NLRB Postpones Notice-Posting Rule Until January 31, 2012

On August 26, our colleague Lisa Berg posted an article on the National Labor Relation Board’s (NLRB) new rule requiring employees (union and non-union) to post a notice informing employees of their rights under the National Labor Relations Act, including the right to organize a union, form, join, or assist a union, bargain collectively, discuss … Continue Reading

Microbreweries Are Good; Micro-Bargaining Units Aren’t

I’m no beer aficionado but every now and then I enjoy a Purple Haze, an American-style wheat beer from a microbrewery just outside of New Orleans.  What employers will probably not enjoy is the National Labor Relations Board’s (“Board”) recent ruling, in Specialty Healthcare and Rehabilitation Center of Mobile, making it easier for unions to … Continue Reading

Administrative Law Judge Recommends Employees Fired for Facebook Posts Be Reinstated and Provided Loss of Pay

For the first time, in Hispanics United of Buffalo, Inc., an Administrative Law Judge has found a violation of the National Labor Relations Act in a social media case brought by the General Counsel of the National Labor Relations Board (“NLRB”).  As addressed in the earlier post, NLRB OKs Employee Bad-Mouthing on Social Media, the General Counsel … Continue Reading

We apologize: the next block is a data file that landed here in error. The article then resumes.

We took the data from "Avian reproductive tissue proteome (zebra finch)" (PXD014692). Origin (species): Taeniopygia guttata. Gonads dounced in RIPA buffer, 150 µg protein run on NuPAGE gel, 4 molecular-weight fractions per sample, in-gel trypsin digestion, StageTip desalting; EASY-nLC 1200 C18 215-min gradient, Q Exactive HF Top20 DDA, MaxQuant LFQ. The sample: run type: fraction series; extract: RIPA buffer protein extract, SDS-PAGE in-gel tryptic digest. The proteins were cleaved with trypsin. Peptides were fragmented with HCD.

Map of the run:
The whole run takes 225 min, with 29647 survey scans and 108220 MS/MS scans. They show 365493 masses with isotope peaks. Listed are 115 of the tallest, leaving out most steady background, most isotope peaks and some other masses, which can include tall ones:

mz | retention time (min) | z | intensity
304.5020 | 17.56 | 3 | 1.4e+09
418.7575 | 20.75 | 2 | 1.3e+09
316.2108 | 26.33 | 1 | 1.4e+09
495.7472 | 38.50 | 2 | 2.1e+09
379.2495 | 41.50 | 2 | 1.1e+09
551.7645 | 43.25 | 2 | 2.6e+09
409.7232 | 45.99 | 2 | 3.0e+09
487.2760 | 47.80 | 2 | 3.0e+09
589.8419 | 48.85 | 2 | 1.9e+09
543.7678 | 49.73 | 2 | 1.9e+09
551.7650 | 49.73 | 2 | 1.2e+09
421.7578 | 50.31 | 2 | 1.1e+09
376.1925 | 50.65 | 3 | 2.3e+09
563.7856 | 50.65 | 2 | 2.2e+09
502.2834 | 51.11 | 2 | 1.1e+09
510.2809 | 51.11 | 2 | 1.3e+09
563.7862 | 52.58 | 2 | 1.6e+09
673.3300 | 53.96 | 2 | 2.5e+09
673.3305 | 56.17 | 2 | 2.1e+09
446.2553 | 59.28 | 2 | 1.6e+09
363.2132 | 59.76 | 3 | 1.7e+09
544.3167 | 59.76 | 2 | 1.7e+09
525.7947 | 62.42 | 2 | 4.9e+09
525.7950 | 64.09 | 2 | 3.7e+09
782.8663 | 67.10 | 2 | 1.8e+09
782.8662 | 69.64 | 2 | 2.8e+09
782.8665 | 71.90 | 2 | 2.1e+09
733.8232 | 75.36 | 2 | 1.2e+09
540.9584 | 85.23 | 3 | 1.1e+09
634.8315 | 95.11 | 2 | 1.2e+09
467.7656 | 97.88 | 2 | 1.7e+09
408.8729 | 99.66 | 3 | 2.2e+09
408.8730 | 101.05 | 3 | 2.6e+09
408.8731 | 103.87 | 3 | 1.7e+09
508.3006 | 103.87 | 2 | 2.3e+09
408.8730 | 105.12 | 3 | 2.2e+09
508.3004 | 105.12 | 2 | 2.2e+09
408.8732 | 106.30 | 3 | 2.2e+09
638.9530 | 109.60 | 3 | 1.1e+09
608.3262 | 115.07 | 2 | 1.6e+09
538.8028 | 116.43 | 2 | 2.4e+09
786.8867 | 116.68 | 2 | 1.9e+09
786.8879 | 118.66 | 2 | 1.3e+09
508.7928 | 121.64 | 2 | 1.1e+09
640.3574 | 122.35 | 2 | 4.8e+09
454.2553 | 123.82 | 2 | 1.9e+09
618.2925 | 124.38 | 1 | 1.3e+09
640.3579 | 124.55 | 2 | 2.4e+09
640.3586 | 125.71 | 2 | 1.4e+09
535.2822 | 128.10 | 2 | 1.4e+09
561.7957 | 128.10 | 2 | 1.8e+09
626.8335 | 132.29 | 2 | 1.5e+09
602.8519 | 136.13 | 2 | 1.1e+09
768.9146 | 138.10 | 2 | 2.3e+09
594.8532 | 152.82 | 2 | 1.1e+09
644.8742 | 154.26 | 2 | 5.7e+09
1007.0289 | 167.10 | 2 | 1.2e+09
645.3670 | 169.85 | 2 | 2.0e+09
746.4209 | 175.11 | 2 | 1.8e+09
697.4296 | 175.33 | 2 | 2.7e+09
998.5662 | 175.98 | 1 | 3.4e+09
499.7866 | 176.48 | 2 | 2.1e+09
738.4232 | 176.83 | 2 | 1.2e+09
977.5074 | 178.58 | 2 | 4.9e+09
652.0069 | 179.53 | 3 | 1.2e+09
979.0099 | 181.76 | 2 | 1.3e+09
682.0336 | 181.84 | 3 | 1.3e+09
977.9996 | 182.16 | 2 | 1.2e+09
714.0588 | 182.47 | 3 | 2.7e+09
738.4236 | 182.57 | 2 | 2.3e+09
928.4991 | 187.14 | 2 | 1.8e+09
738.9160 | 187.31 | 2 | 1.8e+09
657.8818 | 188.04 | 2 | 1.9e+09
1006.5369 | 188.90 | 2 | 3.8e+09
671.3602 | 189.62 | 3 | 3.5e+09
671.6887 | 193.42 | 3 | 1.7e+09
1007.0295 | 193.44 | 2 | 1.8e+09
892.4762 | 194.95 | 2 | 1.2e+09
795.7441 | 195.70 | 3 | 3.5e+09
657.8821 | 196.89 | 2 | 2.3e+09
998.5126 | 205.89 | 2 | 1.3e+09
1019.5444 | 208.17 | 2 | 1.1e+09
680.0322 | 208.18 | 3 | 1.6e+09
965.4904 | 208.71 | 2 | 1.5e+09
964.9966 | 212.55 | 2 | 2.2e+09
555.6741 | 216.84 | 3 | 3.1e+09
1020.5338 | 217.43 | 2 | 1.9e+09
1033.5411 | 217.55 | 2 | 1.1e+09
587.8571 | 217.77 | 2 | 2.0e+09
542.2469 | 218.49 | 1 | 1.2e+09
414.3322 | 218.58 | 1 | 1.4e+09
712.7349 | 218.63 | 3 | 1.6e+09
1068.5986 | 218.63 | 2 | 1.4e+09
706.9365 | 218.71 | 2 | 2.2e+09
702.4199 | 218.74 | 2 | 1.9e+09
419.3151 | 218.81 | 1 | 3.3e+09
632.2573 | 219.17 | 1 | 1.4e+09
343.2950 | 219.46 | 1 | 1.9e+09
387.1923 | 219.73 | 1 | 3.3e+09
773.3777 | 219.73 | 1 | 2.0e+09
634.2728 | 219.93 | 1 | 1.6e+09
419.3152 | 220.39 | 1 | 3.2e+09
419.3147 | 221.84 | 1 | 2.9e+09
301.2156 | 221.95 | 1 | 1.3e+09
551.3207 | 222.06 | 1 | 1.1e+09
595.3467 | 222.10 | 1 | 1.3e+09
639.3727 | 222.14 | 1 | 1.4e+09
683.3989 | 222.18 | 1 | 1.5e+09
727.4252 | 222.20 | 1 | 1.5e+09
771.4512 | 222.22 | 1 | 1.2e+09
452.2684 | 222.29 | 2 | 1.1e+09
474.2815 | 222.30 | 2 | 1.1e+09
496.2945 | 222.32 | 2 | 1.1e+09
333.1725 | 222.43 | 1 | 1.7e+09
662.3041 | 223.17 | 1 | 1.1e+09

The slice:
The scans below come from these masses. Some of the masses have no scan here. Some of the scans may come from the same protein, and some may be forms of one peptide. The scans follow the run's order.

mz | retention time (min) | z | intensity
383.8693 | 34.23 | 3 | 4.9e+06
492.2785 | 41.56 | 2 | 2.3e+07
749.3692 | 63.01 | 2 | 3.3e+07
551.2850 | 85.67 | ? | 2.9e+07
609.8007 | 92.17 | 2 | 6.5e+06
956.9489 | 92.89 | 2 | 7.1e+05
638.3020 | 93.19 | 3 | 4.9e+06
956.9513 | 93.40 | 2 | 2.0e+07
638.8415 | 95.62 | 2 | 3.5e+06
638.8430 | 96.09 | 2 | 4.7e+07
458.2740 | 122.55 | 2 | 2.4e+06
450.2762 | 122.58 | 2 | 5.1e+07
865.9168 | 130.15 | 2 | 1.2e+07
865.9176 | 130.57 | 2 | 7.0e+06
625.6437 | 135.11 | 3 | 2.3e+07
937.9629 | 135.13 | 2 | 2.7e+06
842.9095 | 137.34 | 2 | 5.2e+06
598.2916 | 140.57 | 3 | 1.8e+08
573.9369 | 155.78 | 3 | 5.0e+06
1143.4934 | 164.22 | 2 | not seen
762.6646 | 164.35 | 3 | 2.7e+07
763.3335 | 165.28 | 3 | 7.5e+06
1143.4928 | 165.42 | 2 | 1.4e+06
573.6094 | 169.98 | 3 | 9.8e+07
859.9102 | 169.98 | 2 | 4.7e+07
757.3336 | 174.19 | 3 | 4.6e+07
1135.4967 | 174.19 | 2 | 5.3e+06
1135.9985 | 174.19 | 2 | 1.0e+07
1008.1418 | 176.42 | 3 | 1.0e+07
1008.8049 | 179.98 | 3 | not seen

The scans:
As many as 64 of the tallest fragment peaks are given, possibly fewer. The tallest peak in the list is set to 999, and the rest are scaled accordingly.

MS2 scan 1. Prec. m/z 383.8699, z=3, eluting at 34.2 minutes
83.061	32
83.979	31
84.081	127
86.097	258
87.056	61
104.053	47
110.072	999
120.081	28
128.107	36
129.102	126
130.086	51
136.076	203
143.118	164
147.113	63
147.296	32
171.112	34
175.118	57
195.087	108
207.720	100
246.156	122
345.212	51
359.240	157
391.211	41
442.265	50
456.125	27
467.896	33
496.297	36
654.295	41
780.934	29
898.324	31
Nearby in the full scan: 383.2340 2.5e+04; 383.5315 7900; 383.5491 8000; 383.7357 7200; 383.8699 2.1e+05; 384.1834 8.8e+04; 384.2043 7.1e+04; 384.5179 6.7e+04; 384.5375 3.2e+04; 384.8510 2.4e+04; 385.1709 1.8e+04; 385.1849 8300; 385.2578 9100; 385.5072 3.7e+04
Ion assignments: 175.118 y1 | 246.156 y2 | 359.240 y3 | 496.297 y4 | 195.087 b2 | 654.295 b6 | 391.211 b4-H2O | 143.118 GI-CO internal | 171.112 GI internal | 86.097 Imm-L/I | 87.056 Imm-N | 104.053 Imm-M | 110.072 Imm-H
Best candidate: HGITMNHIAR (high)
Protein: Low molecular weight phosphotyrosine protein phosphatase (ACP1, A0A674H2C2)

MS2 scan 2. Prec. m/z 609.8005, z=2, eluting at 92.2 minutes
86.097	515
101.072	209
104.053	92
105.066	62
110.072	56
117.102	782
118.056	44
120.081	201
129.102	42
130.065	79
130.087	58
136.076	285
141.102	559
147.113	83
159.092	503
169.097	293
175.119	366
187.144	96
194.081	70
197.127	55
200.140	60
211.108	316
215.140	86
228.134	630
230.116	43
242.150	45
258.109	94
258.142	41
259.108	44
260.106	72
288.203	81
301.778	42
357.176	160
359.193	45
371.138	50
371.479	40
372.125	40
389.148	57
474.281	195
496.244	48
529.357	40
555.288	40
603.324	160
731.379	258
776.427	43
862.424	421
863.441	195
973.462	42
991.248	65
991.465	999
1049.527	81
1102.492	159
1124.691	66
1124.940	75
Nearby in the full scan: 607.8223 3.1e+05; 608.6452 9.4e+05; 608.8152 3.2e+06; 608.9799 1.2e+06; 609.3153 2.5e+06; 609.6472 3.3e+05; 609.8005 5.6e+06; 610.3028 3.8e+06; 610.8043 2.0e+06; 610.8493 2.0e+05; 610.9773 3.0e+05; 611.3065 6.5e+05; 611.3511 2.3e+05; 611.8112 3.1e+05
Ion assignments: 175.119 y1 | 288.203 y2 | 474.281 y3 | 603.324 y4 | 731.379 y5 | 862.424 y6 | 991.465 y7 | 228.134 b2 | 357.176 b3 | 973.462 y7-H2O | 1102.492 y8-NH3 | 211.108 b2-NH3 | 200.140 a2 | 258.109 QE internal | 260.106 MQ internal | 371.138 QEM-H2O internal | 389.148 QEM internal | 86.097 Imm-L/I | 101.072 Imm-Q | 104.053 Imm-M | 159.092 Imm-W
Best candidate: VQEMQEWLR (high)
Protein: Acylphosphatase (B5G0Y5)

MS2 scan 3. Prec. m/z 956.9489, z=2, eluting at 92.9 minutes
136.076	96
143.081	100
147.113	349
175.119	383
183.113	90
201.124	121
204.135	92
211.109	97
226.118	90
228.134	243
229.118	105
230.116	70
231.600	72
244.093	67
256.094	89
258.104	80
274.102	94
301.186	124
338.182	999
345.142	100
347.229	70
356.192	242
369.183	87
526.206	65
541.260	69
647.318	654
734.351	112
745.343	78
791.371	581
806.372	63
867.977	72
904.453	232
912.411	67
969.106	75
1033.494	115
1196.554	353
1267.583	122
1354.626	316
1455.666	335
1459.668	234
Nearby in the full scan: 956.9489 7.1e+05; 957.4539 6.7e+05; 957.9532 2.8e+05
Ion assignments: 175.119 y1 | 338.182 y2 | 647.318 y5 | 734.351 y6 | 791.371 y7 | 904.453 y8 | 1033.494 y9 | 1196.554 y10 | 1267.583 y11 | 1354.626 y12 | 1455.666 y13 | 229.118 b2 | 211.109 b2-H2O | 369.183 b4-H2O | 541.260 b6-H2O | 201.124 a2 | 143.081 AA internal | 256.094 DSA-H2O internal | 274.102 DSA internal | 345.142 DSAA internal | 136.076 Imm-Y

The NLRB Extends Its “Runaway Shop” Doctrine to Companies Expanding Operations in Right-to-Work States

The National Labor Relations Board (“NLRB”) filed a complaint against the Boeing Company in April based on Boeing’s decision to open a second assembly line to build its Dreamliner airplanes in a non union plant in South Carolina instead of expanding its current assembly line in a union plant in Washington State (see NLRB v. … Continue Reading

NLRB Issues Guidance on Social Media Policies

Yesterday, August 18, 2011, the National Labor Relations Board issued a 24-page memorandum summarizing the facts and outcome of the social media cases over the past year.  Several of the cases included in the memorandum are discussed in earlier posts (NLRB OKs Employee Bad-Mouthing on Social Media, Update: The NLRB Seesaws On Social Media Bad-Mouthing).  The introduction … Continue Reading

Update: The NLRB Seesaws on Social Media Bad-Mouthing

In the middle of the NLRB’s campaign to protect employees from disciplinary action for posting complaints about their employers on social media (see earlier post, NLRB OKs Employee Bad-Mouthing on Social Media), the NLRB has said that not all complaints are protected, even job-related complaints.  The NLRB issued three memoranda in July stating that employers did not … Continue Reading

Federal Appeals Court Agrees with NLRB That a Confidentiality Provision in an Employment Agreement Violated the Law

As discussed in an earlier post (NLRB OKs Employee Bad-Mouthing on Social Media), the National Labor Relations Board is not just in the business of regulating union activity.  According to law, two or more employees (regardless of union affiliation) are protected in acting together to improve the conditions of their employment, including wages and hours. This is … Continue Reading